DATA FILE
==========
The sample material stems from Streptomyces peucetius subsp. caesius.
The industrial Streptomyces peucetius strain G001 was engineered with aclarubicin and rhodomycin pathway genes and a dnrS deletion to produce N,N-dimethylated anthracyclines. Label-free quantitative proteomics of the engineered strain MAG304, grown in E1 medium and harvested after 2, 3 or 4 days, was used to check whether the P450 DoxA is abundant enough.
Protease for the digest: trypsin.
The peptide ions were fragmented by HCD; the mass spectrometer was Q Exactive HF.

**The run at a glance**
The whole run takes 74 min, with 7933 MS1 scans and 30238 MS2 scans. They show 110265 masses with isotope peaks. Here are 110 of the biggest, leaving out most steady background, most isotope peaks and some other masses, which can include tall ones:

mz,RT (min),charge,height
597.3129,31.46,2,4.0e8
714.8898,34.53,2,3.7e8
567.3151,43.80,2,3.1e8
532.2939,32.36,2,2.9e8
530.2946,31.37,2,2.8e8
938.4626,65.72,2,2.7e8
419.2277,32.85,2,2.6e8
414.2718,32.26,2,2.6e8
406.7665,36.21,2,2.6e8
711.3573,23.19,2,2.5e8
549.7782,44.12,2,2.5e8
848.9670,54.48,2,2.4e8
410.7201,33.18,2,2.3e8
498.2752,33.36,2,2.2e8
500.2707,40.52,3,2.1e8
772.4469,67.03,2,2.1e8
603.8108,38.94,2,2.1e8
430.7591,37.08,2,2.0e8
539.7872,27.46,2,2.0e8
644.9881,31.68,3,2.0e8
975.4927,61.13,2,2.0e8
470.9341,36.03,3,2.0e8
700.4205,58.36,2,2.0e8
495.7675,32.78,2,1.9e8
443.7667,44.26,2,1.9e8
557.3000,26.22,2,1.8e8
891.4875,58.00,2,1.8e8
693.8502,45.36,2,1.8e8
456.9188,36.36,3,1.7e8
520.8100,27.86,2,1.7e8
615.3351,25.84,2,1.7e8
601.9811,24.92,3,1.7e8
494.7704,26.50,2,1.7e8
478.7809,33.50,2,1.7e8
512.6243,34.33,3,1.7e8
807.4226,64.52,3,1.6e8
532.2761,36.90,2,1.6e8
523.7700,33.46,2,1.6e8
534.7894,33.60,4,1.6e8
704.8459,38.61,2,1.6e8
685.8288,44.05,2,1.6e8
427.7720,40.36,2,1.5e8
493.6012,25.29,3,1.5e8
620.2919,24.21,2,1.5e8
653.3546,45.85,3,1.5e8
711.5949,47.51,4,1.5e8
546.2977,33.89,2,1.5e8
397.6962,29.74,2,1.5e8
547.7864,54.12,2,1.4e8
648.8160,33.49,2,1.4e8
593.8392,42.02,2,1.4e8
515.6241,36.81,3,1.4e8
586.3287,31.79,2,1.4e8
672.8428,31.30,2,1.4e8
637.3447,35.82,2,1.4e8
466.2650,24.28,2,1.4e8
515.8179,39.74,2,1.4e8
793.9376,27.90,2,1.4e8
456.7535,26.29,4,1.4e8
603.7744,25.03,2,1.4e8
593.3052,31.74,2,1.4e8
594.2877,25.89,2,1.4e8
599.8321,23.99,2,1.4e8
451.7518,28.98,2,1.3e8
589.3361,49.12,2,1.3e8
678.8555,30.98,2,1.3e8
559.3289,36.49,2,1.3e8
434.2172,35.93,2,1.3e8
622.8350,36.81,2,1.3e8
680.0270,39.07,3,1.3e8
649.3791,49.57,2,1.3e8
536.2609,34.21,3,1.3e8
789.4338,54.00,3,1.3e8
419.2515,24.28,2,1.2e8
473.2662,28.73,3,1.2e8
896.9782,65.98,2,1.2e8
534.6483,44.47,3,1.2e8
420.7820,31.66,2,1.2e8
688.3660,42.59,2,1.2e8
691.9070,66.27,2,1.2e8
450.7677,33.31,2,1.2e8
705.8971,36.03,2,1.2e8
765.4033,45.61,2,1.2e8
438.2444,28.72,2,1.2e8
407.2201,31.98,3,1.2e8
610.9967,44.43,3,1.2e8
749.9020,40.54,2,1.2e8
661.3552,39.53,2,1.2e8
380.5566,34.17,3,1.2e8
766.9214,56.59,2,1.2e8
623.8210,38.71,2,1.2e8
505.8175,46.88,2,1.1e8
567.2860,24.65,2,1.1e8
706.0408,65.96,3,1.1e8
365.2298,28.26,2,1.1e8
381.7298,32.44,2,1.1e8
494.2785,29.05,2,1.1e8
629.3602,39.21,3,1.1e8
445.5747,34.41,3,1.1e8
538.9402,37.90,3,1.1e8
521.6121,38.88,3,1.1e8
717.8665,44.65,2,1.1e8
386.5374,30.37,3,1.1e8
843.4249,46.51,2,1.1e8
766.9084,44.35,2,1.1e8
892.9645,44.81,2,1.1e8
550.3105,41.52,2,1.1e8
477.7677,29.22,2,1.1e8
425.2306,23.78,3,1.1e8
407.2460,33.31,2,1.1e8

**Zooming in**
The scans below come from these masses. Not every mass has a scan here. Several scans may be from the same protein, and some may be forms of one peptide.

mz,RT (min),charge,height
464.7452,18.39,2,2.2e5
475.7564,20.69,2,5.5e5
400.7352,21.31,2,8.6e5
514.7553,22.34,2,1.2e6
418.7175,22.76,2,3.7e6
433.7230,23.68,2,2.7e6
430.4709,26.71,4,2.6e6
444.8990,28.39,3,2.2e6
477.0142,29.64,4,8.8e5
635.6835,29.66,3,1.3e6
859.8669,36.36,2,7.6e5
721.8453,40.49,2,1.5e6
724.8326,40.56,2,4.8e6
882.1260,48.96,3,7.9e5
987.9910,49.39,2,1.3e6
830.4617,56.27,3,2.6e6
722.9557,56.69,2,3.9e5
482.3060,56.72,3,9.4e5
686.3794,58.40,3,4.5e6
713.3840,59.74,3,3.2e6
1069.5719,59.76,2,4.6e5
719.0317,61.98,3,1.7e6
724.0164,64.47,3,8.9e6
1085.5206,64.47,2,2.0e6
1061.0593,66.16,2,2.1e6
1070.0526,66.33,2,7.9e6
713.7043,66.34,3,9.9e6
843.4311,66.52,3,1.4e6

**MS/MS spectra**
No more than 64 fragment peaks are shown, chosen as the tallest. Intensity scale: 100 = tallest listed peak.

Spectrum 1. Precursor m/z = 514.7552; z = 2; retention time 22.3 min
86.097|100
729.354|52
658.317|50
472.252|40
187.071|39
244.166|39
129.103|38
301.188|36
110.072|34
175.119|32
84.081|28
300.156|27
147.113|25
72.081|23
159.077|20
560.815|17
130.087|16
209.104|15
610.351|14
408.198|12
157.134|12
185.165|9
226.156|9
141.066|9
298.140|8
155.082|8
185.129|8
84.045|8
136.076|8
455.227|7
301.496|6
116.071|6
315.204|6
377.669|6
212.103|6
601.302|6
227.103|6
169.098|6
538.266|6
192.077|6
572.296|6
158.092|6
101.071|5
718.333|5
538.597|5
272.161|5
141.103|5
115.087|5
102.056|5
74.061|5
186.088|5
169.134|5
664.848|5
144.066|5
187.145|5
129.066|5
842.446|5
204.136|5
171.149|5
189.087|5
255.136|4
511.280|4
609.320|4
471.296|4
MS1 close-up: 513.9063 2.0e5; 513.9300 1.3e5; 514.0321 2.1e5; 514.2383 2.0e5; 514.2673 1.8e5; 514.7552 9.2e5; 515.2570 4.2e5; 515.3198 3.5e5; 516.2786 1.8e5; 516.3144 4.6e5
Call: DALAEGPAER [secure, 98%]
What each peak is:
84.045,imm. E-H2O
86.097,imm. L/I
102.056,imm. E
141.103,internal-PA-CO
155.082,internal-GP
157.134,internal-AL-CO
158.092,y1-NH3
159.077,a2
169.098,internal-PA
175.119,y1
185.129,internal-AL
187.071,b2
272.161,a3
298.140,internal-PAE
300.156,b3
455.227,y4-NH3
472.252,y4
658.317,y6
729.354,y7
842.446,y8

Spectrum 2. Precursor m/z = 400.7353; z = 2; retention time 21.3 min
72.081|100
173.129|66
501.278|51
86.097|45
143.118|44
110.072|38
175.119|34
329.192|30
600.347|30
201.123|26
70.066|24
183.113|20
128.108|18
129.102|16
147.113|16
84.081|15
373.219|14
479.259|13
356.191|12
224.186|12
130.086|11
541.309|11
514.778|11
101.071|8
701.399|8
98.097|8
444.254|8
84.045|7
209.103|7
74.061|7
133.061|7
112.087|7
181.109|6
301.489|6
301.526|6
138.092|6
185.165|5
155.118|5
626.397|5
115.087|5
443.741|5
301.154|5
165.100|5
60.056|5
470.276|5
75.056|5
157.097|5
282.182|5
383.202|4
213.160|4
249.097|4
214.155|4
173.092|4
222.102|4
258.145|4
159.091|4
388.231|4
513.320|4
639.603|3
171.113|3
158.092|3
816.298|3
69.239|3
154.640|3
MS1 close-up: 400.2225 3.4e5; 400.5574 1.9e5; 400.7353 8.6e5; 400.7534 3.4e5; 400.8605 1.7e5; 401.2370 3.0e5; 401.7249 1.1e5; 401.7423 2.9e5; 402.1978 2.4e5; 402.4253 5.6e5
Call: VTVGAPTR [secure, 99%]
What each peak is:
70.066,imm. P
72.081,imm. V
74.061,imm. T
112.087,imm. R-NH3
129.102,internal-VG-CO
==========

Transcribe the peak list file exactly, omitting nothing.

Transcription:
The sample material stems from Streptomyces peucetius subsp. caesius.
The industrial Streptomyces peucetius strain G001 was engineered with aclarubicin and rhodomycin pathway genes and a dnrS deletion to produce N,N-dimethylated anthracyclines. Label-free quantitative proteomics of the engineered strain MAG304, grown in E1 medium and harvested after 2, 3 or 4 days, was used to check whether the P450 DoxA is abundant enough.
Protease for the digest: trypsin.
The peptide ions were fragmented by HCD; the mass spectrometer was Q Exactive HF.

**The run at a glance**
The whole run takes 74 min, with 7933 MS1 scans and 30238 MS2 scans. They show 110265 masses with isotope peaks. Here are 110 of the biggest, leaving out most steady background, most isotope peaks and some other masses, which can include tall ones:

mz,RT (min),charge,height
597.3129,31.46,2,4.0e8
714.8898,34.53,2,3.7e8
567.3151,43.80,2,3.1e8
532.2939,32.36,2,2.9e8
530.2946,31.37,2,2.8e8
938.4626,65.72,2,2.7e8
419.2277,32.85,2,2.6e8
414.2718,32.26,2,2.6e8
406.7665,36.21,2,2.6e8
711.3573,23.19,2,2.5e8
549.7782,44.12,2,2.5e8
848.9670,54.48,2,2.4e8
410.7201,33.18,2,2.3e8
498.2752,33.36,2,2.2e8
500.2707,40.52,3,2.1e8
772.4469,67.03,2,2.1e8
603.8108,38.94,2,2.1e8
430.7591,37.08,2,2.0e8
539.7872,27.46,2,2.0e8
644.9881,31.68,3,2.0e8
975.4927,61.13,2,2.0e8
470.9341,36.03,3,2.0e8
700.4205,58.36,2,2.0e8
495.7675,32.78,2,1.9e8
443.7667,44.26,2,1.9e8
557.3000,26.22,2,1.8e8
891.4875,58.00,2,1.8e8
693.8502,45.36,2,1.8e8
456.9188,36.36,3,1.7e8
520.8100,27.86,2,1.7e8
615.3351,25.84,2,1.7e8
601.9811,24.92,3,1.7e8
494.7704,26.50,2,1.7e8
478.7809,33.50,2,1.7e8
512.6243,34.33,3,1.7e8
807.4226,64.52,3,1.6e8
532.2761,36.90,2,1.6e8
523.7700,33.46,2,1.6e8
534.7894,33.60,4,1.6e8
704.8459,38.61,2,1.6e8
685.8288,44.05,2,1.6e8
427.7720,40.36,2,1.5e8
493.6012,25.29,3,1.5e8
620.2919,24.21,2,1.5e8
653.3546,45.85,3,1.5e8
711.5949,47.51,4,1.5e8
546.2977,33.89,2,1.5e8
397.6962,29.74,2,1.5e8
547.7864,54.12,2,1.4e8
648.8160,33.49,2,1.4e8
593.8392,42.02,2,1.4e8
515.6241,36.81,3,1.4e8
586.3287,31.79,2,1.4e8
672.8428,31.30,2,1.4e8
637.3447,35.82,2,1.4e8
466.2650,24.28,2,1.4e8
515.8179,39.74,2,1.4e8
793.9376,27.90,2,1.4e8
456.7535,26.29,4,1.4e8
603.7744,25.03,2,1.4e8
593.3052,31.74,2,1.4e8
594.2877,25.89,2,1.4e8
599.8321,23.99,2,1.4e8
451.7518,28.98,2,1.3e8
589.3361,49.12,2,1.3e8
678.8555,30.98,2,1.3e8
559.3289,36.49,2,1.3e8
434.2172,35.93,2,1.3e8
622.8350,36.81,2,1.3e8
680.0270,39.07,3,1.3e8
649.3791,49.57,2,1.3e8
536.2609,34.21,3,1.3e8
789.4338,54.00,3,1.3e8
419.2515,24.28,2,1.2e8
473.2662,28.73,3,1.2e8
896.9782,65.98,2,1.2e8
534.6483,44.47,3,1.2e8
420.7820,31.66,2,1.2e8
688.3660,42.59,2,1.2e8
691.9070,66.27,2,1.2e8
450.7677,33.31,2,1.2e8
705.8971,36.03,2,1.2e8
765.4033,45.61,2,1.2e8
438.2444,28.72,2,1.2e8
407.2201,31.98,3,1.2e8
610.9967,44.43,3,1.2e8
749.9020,40.54,2,1.2e8
661.3552,39.53,2,1.2e8
380.5566,34.17,3,1.2e8
766.9214,56.59,2,1.2e8
623.8210,38.71,2,1.2e8
505.8175,46.88,2,1.1e8
567.2860,24.65,2,1.1e8
706.0408,65.96,3,1.1e8
365.2298,28.26,2,1.1e8
381.7298,32.44,2,1.1e8
494.2785,29.05,2,1.1e8
629.3602,39.21,3,1.1e8
445.5747,34.41,3,1.1e8
538.9402,37.90,3,1.1e8
521.6121,38.88,3,1.1e8
717.8665,44.65,2,1.1e8
386.5374,30.37,3,1.1e8
843.4249,46.51,2,1.1e8
766.9084,44.35,2,1.1e8
892.9645,44.81,2,1.1e8
550.3105,41.52,2,1.1e8
477.7677,29.22,2,1.1e8
425.2306,23.78,3,1.1e8
407.2460,33.31,2,1.1e8

**Zooming in**
The scans below come from these masses. Not every mass has a scan here. Several scans may be from the same protein, and some may be forms of one peptide.

mz,RT (min),charge,height
464.7452,18.39,2,2.2e5
475.7564,20.69,2,5.5e5
400.7352,21.31,2,8.6e5
514.7553,22.34,2,1.2e6
418.7175,22.76,2,3.7e6
433.7230,23.68,2,2.7e6
430.4709,26.71,4,2.6e6
444.8990,28.39,3,2.2e6
477.0142,29.64,4,8.8e5
635.6835,29.66,3,1.3e6
859.8669,36.36,2,7.6e5
721.8453,40.49,2,1.5e6
724.8326,40.56,2,4.8e6
882.1260,48.96,3,7.9e5
987.9910,49.39,2,1.3e6
830.4617,56.27,3,2.6e6
722.9557,56.69,2,3.9e5
482.3060,56.72,3,9.4e5
686.3794,58.40,3,4.5e6
713.3840,59.74,3,3.2e6
1069.5719,59.76,2,4.6e5
719.0317,61.98,3,1.7e6
724.0164,64.47,3,8.9e6
1085.5206,64.47,2,2.0e6
1061.0593,66.16,2,2.1e6
1070.0526,66.33,2,7.9e6
713.7043,66.34,3,9.9e6
843.4311,66.52,3,1.4e6

**MS/MS spectra**
No more than 64 fragment peaks are shown, chosen as the tallest. Intensity scale: 100 = tallest listed peak.

Spectrum 1. Precursor m/z = 514.7552; z = 2; retention time 22.3 min
86.097|100
729.354|52
658.317|50
472.252|40
187.071|39
244.166|39
129.103|38
301.188|36
110.072|34
175.119|32
84.081|28
300.156|27
147.113|25
72.081|23
159.077|20
560.815|17
130.087|16
209.104|15
610.351|14
408.198|12
157.134|12
185.165|9
226.156|9
141.066|9
298.140|8
155.082|8
185.129|8
84.045|8
136.076|8
455.227|7
301.496|6
116.071|6
315.204|6
377.669|6
212.103|6
601.302|6
227.103|6
169.098|6
538.266|6
192.077|6
572.296|6
158.092|6
101.071|5
718.333|5
538.597|5
272.161|5
141.103|5
115.087|5
102.056|5
74.061|5
186.088|5
169.134|5
664.848|5
144.066|5
187.145|5
129.066|5
842.446|5
204.136|5
171.149|5
189.087|5
255.136|4
511.280|4
609.320|4
471.296|4
MS1 close-up: 513.9063 2.0e5; 513.9300 1.3e5; 514.0321 2.1e5; 514.2383 2.0e5; 514.2673 1.8e5; 514.7552 9.2e5; 515.2570 4.2e5; 515.3198 3.5e5; 516.2786 1.8e5; 516.3144 4.6e5
Call: DALAEGPAER [secure, 98%]
What each peak is:
84.045,imm. E-H2O
86.097,imm. L/I
102.056,imm. E
141.103,internal-PA-CO
155.082,internal-GP
157.134,internal-AL-CO
158.092,y1-NH3
159.077,a2
169.098,internal-PA
175.119,y1
185.129,internal-AL
187.071,b2
272.161,a3
298.140,internal-PAE
300.156,b3
455.227,y4-NH3
472.252,y4
658.317,y6
729.354,y7
842.446,y8

Spectrum 2. Precursor m/z = 400.7353; z = 2; retention time 21.3 min
72.081|100
173.129|66
501.278|51
86.097|45
143.118|44
110.072|38
175.119|34
329.192|30
600.347|30
201.123|26
70.066|24
183.113|20
128.108|18
129.102|16
147.113|16
84.081|15
373.219|14
479.259|13
356.191|12
224.186|12
130.086|11
541.309|11
514.778|11
101.071|8
701.399|8
98.097|8
444.254|8
84.045|7
209.103|7
74.061|7
133.061|7
112.087|7
181.109|6
301.489|6
301.526|6
138.092|6
185.165|5
155.118|5
626.397|5
115.087|5
443.741|5
301.154|5
165.100|5
60.056|5
470.276|5
75.056|5
157.097|5
282.182|5
383.202|4
213.160|4
249.097|4
214.155|4
173.092|4
222.102|4
258.145|4
159.091|4
388.231|4
513.320|4
639.603|3
171.113|3
158.092|3
816.298|3
69.239|3
154.640|3
MS1 close-up: 400.2225 3.4e5; 400.5574 1.9e5; 400.7353 8.6e5; 400.7534 3.4e5; 400.8605 1.7e5; 401.2370 3.0e5; 401.7249 1.1e5; 401.7423 2.9e5; 402.1978 2.4e5; 402.4253 5.6e5
Call: VTVGAPTR [secure, 99%]
What each peak is:
70.066,imm. P
72.081,imm. V
74.061,imm. T
112.087,imm. R-NH3
129.102,internal-VG-CO